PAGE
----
But there is more here. There’s reports that Whitey twice tried to write autobiographies. Whitey is all about Whitey and does not want others to write his life’s story. I originally thought he’d go for a deal for an easy retirement in prison but the more I thought about it he wants to tell his story. That is what the government does not want. It is what he, the victims families and the rest of us want to hear. Thanks for writing.

  2. I’ll have to differ again. Simply because Macnamara appointed someone other than Stearns to be his deputy doesn’t logically lead to the conclusion that MacNamara didn’t give the Weld memo to Stearns. It is equally likely that MacNamara would be more motivated to give a poopstorm like that one to Stearns. Either scenario calls for speculation. The fact two experienced attorneys and prosecutors are discussing this speculation suggests Stearns should recuse himself.

    Weld’s memo is even more concrete and probative evidence that Stearns is too close to hear this case. Weld wrote on his memo, “Both O’Sullivan and [Assistant United States Attorney] Bob Mueller are well aware of the history, and the information sounds good.” At that time, Mueller and Stearns were very close friends and colleagues in the US Attorney’s Office. It was nothing short of explosive information that a a senior DOJ Attorney (Weld) gave credence to the allegation that two Boston FBI agents were taking payoffs from Bulger. If Stearns’s friend and colleague, Mueller “was well aware of the history” between Bulger and FBI agents, then Stearns’s knowledge of the history is also fertile ground for cross examination. That is impossible to explore unless he recuses himself. In this manner, Stearns unconstitutionally inhibits the defense.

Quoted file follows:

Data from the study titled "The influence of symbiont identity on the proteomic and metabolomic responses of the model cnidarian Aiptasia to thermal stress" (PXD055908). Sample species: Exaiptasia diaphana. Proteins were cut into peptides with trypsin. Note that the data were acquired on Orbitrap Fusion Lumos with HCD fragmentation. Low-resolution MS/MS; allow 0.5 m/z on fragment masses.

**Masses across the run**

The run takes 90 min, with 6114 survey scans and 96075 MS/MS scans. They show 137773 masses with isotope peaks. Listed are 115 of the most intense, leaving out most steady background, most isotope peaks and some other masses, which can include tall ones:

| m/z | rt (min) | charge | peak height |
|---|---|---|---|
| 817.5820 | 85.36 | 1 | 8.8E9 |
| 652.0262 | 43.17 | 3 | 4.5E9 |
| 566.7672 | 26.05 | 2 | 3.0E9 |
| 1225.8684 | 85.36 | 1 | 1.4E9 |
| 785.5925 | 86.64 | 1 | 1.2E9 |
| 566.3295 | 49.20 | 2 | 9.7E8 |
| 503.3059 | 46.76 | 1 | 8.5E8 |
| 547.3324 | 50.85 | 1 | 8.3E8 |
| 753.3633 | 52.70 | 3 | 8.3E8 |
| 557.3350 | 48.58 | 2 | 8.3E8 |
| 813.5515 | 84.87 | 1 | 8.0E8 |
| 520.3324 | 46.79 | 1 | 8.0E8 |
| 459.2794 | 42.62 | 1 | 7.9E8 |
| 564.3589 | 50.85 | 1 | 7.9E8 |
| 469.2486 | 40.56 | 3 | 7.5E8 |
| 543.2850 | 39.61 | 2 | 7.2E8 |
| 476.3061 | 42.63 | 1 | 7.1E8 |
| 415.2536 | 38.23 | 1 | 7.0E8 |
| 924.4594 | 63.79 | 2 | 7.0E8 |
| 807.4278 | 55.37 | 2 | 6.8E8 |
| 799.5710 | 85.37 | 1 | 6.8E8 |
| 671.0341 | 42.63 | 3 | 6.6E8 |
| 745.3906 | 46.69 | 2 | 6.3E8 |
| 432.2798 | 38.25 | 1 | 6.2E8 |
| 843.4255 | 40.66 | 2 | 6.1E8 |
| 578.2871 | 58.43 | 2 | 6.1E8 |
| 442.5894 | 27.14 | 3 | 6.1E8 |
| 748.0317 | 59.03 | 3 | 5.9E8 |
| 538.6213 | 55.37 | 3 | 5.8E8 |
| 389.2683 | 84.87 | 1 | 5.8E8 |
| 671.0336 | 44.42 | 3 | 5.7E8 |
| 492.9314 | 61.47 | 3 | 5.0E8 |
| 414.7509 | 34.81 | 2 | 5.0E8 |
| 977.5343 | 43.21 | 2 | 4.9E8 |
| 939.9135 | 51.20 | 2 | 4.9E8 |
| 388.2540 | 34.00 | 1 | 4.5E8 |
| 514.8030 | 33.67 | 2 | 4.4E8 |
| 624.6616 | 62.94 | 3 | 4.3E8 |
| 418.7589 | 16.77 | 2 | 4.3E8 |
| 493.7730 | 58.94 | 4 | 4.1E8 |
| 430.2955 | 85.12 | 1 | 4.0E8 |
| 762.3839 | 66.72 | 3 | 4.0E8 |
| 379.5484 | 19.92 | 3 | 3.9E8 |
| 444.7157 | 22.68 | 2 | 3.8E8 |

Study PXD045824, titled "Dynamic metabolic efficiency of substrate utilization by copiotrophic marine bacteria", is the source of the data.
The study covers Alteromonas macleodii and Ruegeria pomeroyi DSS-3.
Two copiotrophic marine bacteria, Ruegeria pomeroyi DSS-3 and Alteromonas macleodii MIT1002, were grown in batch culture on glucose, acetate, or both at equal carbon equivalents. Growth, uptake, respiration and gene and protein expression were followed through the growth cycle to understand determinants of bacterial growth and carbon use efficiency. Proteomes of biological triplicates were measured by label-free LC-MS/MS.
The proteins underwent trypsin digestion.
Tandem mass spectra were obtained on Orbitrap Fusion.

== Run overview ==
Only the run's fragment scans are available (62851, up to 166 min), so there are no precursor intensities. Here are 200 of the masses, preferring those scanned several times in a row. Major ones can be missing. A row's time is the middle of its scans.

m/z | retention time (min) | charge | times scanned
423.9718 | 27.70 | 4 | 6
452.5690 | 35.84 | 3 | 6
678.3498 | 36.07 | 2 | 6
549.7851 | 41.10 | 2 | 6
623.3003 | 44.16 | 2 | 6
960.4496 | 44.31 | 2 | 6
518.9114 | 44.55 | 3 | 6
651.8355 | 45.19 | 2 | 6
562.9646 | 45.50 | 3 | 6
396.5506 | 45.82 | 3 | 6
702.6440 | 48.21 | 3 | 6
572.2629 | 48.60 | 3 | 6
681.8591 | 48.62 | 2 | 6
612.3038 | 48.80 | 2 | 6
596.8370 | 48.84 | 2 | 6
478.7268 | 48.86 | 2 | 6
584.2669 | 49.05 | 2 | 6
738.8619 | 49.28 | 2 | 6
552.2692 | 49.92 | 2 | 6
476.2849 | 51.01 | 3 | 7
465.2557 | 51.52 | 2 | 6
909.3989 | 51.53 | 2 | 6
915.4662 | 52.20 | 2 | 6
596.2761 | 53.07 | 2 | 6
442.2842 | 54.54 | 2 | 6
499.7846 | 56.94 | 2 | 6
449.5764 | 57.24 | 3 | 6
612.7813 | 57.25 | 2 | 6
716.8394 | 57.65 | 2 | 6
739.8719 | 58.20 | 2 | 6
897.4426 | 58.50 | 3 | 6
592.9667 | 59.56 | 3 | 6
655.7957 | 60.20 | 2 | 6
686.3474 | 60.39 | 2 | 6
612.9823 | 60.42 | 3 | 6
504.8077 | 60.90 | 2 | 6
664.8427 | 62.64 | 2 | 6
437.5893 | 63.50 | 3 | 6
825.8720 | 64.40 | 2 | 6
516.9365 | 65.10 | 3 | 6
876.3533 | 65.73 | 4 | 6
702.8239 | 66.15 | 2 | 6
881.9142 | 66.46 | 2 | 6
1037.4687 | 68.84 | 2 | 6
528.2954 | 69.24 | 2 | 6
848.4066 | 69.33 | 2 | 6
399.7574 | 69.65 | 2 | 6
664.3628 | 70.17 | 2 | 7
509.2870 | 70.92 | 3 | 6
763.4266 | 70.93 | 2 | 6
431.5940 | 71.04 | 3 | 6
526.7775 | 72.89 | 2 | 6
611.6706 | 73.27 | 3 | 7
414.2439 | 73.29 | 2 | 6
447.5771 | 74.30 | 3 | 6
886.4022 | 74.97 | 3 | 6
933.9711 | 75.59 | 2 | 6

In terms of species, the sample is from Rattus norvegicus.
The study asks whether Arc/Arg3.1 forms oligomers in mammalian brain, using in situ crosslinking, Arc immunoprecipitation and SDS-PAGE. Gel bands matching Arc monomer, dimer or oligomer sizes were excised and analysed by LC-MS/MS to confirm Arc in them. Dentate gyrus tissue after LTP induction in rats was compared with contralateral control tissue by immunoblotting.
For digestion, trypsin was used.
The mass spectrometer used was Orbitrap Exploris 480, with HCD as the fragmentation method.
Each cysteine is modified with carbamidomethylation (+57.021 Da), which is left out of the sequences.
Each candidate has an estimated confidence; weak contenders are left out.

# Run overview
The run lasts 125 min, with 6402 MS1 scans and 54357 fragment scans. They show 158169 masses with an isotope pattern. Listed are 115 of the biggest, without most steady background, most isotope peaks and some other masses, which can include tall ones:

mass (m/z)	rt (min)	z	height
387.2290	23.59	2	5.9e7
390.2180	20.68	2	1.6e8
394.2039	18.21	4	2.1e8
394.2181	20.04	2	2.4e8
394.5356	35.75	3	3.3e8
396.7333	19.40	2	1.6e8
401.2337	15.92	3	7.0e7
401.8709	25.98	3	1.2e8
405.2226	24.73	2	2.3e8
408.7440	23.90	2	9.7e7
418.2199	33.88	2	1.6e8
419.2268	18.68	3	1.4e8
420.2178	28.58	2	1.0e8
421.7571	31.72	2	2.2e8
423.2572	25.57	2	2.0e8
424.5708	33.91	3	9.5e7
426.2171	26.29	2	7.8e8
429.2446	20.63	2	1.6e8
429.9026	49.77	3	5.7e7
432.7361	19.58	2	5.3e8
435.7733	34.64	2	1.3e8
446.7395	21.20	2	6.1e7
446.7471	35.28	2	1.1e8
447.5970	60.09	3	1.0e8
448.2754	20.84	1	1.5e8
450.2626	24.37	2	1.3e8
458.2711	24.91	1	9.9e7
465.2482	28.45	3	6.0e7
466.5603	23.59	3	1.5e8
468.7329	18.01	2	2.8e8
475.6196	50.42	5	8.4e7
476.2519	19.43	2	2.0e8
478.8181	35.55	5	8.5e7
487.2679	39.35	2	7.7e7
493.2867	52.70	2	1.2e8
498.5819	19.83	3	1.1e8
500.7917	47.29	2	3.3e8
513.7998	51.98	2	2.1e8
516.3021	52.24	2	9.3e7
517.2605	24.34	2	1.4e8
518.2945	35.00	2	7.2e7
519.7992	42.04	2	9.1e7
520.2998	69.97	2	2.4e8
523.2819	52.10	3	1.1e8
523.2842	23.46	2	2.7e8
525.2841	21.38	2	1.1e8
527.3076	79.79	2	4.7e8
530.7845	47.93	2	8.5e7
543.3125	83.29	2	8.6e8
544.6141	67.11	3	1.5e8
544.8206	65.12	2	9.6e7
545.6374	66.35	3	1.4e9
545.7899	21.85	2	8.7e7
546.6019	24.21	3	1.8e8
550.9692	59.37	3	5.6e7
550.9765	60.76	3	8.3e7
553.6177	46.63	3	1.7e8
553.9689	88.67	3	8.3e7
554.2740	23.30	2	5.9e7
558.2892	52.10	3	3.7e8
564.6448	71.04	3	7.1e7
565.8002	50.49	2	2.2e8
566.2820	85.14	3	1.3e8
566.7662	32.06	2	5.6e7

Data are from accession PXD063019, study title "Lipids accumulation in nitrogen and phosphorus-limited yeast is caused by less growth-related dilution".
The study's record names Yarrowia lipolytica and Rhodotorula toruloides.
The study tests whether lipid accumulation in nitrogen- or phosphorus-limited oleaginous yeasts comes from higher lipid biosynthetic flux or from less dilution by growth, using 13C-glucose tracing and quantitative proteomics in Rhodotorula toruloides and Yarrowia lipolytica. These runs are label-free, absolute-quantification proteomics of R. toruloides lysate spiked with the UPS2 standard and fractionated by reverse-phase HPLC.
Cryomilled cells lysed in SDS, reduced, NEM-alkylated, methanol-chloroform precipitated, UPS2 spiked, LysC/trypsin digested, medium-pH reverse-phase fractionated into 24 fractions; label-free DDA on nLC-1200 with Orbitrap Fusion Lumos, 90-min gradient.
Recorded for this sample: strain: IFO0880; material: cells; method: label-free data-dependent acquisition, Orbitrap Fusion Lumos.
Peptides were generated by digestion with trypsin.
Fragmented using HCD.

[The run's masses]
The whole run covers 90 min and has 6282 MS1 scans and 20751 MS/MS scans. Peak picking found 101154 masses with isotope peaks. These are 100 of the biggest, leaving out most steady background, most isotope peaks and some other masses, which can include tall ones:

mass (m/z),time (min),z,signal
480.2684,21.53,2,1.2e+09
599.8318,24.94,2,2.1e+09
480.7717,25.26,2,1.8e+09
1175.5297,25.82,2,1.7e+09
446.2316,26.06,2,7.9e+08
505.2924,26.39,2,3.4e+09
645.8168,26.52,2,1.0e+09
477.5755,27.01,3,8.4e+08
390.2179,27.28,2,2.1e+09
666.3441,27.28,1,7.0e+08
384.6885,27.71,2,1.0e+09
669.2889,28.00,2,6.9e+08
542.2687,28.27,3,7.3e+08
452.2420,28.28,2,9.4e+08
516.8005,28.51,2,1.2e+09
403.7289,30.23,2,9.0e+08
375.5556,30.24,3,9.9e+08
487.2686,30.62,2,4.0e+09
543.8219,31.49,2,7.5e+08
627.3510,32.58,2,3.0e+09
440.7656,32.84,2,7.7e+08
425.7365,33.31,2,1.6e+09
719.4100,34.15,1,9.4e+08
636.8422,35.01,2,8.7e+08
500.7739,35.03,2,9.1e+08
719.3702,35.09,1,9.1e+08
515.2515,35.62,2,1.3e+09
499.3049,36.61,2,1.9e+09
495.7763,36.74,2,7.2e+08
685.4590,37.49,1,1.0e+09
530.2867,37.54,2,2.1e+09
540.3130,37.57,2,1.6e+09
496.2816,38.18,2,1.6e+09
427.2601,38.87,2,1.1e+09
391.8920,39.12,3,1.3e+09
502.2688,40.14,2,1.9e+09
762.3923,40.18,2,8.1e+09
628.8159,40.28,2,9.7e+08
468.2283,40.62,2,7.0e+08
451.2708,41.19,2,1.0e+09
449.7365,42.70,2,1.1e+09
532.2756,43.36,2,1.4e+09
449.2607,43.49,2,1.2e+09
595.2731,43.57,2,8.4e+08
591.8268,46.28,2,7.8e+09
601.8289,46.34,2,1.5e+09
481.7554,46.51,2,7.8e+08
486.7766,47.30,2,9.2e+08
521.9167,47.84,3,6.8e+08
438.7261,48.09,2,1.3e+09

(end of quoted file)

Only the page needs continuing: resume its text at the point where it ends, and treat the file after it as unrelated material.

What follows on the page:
Lastly, there is no way Stearns can sit on the bench and retain the appearance of impartiality when his friend and colleague Mueller is on the witness stand. Mueller will be 8 feet away from Stearns trying to explain to a jury why he was “well aware of the history” of Bulger and the FBI agents and did nothing. Carney will only have to play the recording of the glowing words Stearns and Mueller exchanged publicly at Stearns’s unveiling ceremony. ** http://www.wbur.org/2012/08/09/stearns-recusal-bulger ** Admittedly, the lovefest recording may not be evidence of anything if played in a vacuum. When it is played to the jury, however, which has heard reams of nauseating evidence of the most outrageous law enforcement abuses that occurred while Stearns worked with Mueller, that lovefest recording becomes powerful evidence supporting the defense. Make no mistake about this trial. This is not the trial of James Bulger, it is the trial of the FBI and the US Attorney’s office. Carney will be the prosecutor. Every heinous crime they allege against Whitey will splatter back on the prosecution. The jury will inexorably ask themselves why didn’t anyone in law enforcement do anything to stop the violence? Who knew about this arrangement and when? The jury know the judge’s friend and colleague, now the FBI Director knew. The jury will know the Judge himself was the head of the Criminal Division of the USAO.

    Actually, ignore all of this comment. It will be fun to watch a trial in which a the trial judge’s words are probative of the defense.

    Even if the jury convicts Bulger, Stearns will have also helped the appeal.